The Upside Of Attending An All Girls School That No One Seems To Realize

Ask any girl from an all girls private school, and she’ll probably tell you she wishes she had the chance to go to a co-ed school, even for a part of her high school career. For me, I had attended an all-girls school for my entire education. I probably missed out on some vital social skills, like when it is or isn’t inappropriate to show off how long you’ve gone without shaving your legs, but one thing I can fully recognize is how I would never trade my schooling experience for the chance to see a cute boy walk down the hallway.

Not only is growing up the point when we’re most vulnerable, but it’s when I needed to figure out who I was and learn to deal with growing (both physically and mentally), without being self conscious. And what better way than to surround yourself with 300+ girls in the same boat as you? (Misery does love company….)

I gained a sense of empowerment, and in a time when girls are labeled for any course of action they choose, I’m glad I was able to avoid that by growing up with people that were going through the same changes, and growing up under the leadership of female-sensitive faculty.

My school was academically demanding, and I was able to make mistakes, learn from them, and all without distraction. I was able to thrive by joining clubs without being driven by stressful competition and I was able to join community service and speak to people outside my school with confidence. I was inspired and constantly driven by my educators; it was embedded in me that nothing could ever stop me from achieving my dreams, whatever they may be. Nothing was silly or stupid, and all ideas are valid.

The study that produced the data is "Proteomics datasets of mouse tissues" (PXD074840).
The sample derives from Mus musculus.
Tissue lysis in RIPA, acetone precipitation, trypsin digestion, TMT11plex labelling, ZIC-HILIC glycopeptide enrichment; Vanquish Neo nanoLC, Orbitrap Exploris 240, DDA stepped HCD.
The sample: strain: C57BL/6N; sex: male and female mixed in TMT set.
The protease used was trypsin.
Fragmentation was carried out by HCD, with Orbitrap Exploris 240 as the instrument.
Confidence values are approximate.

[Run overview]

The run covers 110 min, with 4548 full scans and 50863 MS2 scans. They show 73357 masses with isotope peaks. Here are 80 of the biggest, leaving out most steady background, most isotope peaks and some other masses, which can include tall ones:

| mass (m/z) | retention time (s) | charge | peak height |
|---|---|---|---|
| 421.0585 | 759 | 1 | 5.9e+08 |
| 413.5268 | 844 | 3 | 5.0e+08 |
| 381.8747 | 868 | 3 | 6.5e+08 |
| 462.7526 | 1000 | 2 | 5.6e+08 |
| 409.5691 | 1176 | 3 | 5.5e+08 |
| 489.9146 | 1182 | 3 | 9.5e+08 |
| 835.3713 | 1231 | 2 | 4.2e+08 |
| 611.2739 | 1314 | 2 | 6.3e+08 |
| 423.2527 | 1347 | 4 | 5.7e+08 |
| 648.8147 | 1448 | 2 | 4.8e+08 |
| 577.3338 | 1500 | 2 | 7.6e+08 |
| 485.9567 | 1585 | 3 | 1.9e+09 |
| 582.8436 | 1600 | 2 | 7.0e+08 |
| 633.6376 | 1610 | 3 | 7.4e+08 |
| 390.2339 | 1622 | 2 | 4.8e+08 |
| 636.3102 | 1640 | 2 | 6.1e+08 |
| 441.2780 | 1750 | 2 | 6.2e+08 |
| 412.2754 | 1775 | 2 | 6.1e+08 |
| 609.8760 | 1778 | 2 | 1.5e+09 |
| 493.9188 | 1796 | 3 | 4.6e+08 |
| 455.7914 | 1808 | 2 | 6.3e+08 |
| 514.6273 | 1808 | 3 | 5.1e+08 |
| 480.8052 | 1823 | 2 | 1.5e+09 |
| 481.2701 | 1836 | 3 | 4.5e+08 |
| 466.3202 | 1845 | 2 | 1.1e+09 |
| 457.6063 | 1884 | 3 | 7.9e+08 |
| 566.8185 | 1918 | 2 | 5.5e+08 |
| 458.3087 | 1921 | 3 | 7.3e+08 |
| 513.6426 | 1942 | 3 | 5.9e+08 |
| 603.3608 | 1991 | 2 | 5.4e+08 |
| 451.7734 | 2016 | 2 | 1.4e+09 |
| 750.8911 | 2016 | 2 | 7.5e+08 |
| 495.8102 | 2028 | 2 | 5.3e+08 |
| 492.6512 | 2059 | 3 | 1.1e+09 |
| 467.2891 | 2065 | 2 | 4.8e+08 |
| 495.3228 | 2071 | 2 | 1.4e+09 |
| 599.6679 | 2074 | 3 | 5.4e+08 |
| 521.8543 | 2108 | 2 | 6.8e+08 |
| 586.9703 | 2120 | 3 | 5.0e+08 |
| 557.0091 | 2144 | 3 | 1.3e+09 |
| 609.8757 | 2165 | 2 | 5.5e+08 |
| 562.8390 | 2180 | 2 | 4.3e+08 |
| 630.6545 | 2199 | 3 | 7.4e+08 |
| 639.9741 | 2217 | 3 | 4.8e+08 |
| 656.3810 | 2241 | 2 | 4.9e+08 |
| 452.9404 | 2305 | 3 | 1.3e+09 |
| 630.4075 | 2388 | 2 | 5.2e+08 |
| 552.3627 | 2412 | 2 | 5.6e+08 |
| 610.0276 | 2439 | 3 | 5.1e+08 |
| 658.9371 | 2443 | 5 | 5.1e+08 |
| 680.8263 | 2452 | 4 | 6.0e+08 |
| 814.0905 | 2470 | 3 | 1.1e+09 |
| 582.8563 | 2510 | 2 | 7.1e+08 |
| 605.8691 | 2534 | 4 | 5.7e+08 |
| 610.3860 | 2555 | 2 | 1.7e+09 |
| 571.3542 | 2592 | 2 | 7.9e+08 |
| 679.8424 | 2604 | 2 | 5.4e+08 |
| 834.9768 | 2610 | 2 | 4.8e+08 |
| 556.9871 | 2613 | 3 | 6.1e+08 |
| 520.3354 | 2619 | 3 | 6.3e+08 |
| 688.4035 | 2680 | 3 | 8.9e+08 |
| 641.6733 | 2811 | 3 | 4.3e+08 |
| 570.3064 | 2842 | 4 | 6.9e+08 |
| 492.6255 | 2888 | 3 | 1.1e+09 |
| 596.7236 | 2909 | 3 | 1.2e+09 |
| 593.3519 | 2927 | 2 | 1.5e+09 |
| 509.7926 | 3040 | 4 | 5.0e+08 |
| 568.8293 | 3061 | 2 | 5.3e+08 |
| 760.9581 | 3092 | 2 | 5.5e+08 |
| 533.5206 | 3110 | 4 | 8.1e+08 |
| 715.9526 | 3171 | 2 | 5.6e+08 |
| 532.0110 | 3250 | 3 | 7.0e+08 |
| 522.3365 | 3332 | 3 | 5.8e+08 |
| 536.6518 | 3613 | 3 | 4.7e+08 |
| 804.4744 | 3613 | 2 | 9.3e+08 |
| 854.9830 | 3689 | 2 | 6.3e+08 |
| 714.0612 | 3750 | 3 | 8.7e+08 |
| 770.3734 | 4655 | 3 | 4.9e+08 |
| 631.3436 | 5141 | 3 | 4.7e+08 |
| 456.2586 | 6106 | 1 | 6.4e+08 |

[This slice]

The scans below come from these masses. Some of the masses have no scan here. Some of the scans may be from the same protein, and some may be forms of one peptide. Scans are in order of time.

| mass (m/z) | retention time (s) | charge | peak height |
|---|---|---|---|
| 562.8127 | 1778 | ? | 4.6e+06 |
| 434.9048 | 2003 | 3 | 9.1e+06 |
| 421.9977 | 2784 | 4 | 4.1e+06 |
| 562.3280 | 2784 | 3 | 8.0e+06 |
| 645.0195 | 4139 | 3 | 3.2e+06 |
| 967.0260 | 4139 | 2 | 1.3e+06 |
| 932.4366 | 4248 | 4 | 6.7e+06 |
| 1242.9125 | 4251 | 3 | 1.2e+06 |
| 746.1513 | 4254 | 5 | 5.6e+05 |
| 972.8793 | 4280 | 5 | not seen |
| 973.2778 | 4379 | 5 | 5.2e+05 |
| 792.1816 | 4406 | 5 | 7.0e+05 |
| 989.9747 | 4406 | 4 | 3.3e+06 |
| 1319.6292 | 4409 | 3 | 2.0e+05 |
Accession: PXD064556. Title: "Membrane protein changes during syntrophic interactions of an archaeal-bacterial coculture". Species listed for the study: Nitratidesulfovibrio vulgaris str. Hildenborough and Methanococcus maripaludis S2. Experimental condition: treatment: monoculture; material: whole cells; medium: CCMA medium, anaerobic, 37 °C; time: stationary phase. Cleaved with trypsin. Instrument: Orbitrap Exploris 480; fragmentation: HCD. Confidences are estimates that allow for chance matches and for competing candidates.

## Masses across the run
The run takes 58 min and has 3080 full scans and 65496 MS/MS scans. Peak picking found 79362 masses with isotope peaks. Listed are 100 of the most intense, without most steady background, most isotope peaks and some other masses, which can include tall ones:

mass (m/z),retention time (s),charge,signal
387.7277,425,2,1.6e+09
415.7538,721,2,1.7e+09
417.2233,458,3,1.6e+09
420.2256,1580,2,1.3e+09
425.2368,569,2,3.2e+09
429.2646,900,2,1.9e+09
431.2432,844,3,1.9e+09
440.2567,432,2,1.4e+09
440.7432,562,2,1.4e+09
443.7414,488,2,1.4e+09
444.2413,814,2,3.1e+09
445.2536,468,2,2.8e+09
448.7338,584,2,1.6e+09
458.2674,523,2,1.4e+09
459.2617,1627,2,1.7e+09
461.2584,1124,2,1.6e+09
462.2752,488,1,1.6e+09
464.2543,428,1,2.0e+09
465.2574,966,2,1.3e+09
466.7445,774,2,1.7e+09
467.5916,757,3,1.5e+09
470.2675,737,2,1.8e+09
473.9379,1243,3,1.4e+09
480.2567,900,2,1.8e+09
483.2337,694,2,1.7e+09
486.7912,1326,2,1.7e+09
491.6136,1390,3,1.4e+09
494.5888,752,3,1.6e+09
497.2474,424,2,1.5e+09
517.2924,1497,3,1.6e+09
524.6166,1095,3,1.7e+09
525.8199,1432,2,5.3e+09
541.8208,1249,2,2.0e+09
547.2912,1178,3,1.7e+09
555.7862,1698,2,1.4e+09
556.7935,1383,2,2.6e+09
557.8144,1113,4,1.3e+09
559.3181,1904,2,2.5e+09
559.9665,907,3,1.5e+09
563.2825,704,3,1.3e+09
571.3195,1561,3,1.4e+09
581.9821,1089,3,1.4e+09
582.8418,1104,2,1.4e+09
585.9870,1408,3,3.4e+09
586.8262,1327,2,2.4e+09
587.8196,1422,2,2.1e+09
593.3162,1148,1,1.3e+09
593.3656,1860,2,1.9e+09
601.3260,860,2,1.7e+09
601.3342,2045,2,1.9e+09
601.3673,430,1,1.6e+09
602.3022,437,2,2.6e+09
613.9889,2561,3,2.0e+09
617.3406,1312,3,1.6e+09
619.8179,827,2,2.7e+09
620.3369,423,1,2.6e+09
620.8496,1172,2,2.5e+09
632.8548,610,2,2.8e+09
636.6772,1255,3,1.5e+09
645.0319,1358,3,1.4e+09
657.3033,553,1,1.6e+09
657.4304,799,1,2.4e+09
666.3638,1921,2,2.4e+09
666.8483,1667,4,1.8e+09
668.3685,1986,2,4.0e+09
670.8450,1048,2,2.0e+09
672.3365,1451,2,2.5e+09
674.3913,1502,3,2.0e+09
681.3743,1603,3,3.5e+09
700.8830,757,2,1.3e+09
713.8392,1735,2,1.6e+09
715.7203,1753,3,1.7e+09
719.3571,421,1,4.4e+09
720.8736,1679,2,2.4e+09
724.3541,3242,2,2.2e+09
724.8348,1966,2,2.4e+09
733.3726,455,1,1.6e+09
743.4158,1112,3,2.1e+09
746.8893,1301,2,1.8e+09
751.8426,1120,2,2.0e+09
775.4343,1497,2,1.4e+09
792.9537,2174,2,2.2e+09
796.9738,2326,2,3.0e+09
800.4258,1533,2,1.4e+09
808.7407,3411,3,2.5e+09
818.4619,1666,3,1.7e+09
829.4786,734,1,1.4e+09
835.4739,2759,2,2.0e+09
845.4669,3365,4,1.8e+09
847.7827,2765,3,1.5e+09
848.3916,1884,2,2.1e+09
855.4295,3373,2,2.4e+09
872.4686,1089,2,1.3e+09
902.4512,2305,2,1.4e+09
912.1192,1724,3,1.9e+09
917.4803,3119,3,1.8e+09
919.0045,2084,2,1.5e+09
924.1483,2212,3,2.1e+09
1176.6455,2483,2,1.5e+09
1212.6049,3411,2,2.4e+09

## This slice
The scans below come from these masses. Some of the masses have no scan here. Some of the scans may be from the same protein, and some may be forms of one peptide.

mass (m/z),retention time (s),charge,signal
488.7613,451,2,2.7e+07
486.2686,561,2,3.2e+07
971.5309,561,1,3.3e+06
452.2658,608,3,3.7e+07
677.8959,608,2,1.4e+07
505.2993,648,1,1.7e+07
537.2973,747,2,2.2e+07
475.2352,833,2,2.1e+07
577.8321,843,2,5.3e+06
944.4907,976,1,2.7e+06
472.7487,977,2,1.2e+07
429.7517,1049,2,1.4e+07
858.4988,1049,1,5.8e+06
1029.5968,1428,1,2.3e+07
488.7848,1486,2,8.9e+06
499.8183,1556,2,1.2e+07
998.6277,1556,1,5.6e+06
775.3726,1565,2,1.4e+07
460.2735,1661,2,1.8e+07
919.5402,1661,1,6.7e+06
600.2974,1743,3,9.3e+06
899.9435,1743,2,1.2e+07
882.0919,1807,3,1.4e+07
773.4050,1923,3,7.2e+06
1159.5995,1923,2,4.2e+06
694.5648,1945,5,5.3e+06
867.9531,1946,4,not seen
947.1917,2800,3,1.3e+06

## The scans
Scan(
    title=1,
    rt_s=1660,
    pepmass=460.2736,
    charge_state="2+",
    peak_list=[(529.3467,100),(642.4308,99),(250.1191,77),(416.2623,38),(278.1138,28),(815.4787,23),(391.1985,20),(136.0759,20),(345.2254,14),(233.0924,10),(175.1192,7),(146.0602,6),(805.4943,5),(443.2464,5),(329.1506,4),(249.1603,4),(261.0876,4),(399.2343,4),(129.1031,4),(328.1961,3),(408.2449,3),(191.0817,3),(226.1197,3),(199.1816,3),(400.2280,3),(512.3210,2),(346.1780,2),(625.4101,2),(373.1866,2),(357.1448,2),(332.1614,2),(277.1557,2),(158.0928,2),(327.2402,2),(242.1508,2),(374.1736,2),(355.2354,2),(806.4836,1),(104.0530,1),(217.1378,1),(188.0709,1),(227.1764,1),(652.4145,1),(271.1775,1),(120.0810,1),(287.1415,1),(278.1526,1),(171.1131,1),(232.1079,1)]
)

Self-esteem is a pressing issue for every single girl, overtly confident or not. I believe that wearing uniforms every day didn’t constrict me in any way, but rather gave me confidence- it was nice to see every one else dressed exactly like me. Just one less thing to be insecure about, especially in the era of denim on denim and crimped hair, a-la Lizzie McGuire. School became more about personality, and less about who wore what when.

Now of course, the number one complaint of any girl at an all-girls school would be the lack of boys…but is that such a bad thing? I’m sure my parents were thankful I didn’t have any such distractions, and there were always opportunities to meet the opposite sex- whether it be at dances, fairs, or even joint projects with the all-boys school down the road. There was always a way to make sure you were developing all necessary social skills. And no boy drama doesn’t exactly hurt, right?

Although it took me a while to realize what was normal to discuss with friends at school isn’t so normal to discuss with friends at University or in any outside co-curriculars (note: that time of the month is usually not), I eventually found my way. And I know that if I were to have a daughter, I would want her to be able to experience the same freedom I had growing up. TC mark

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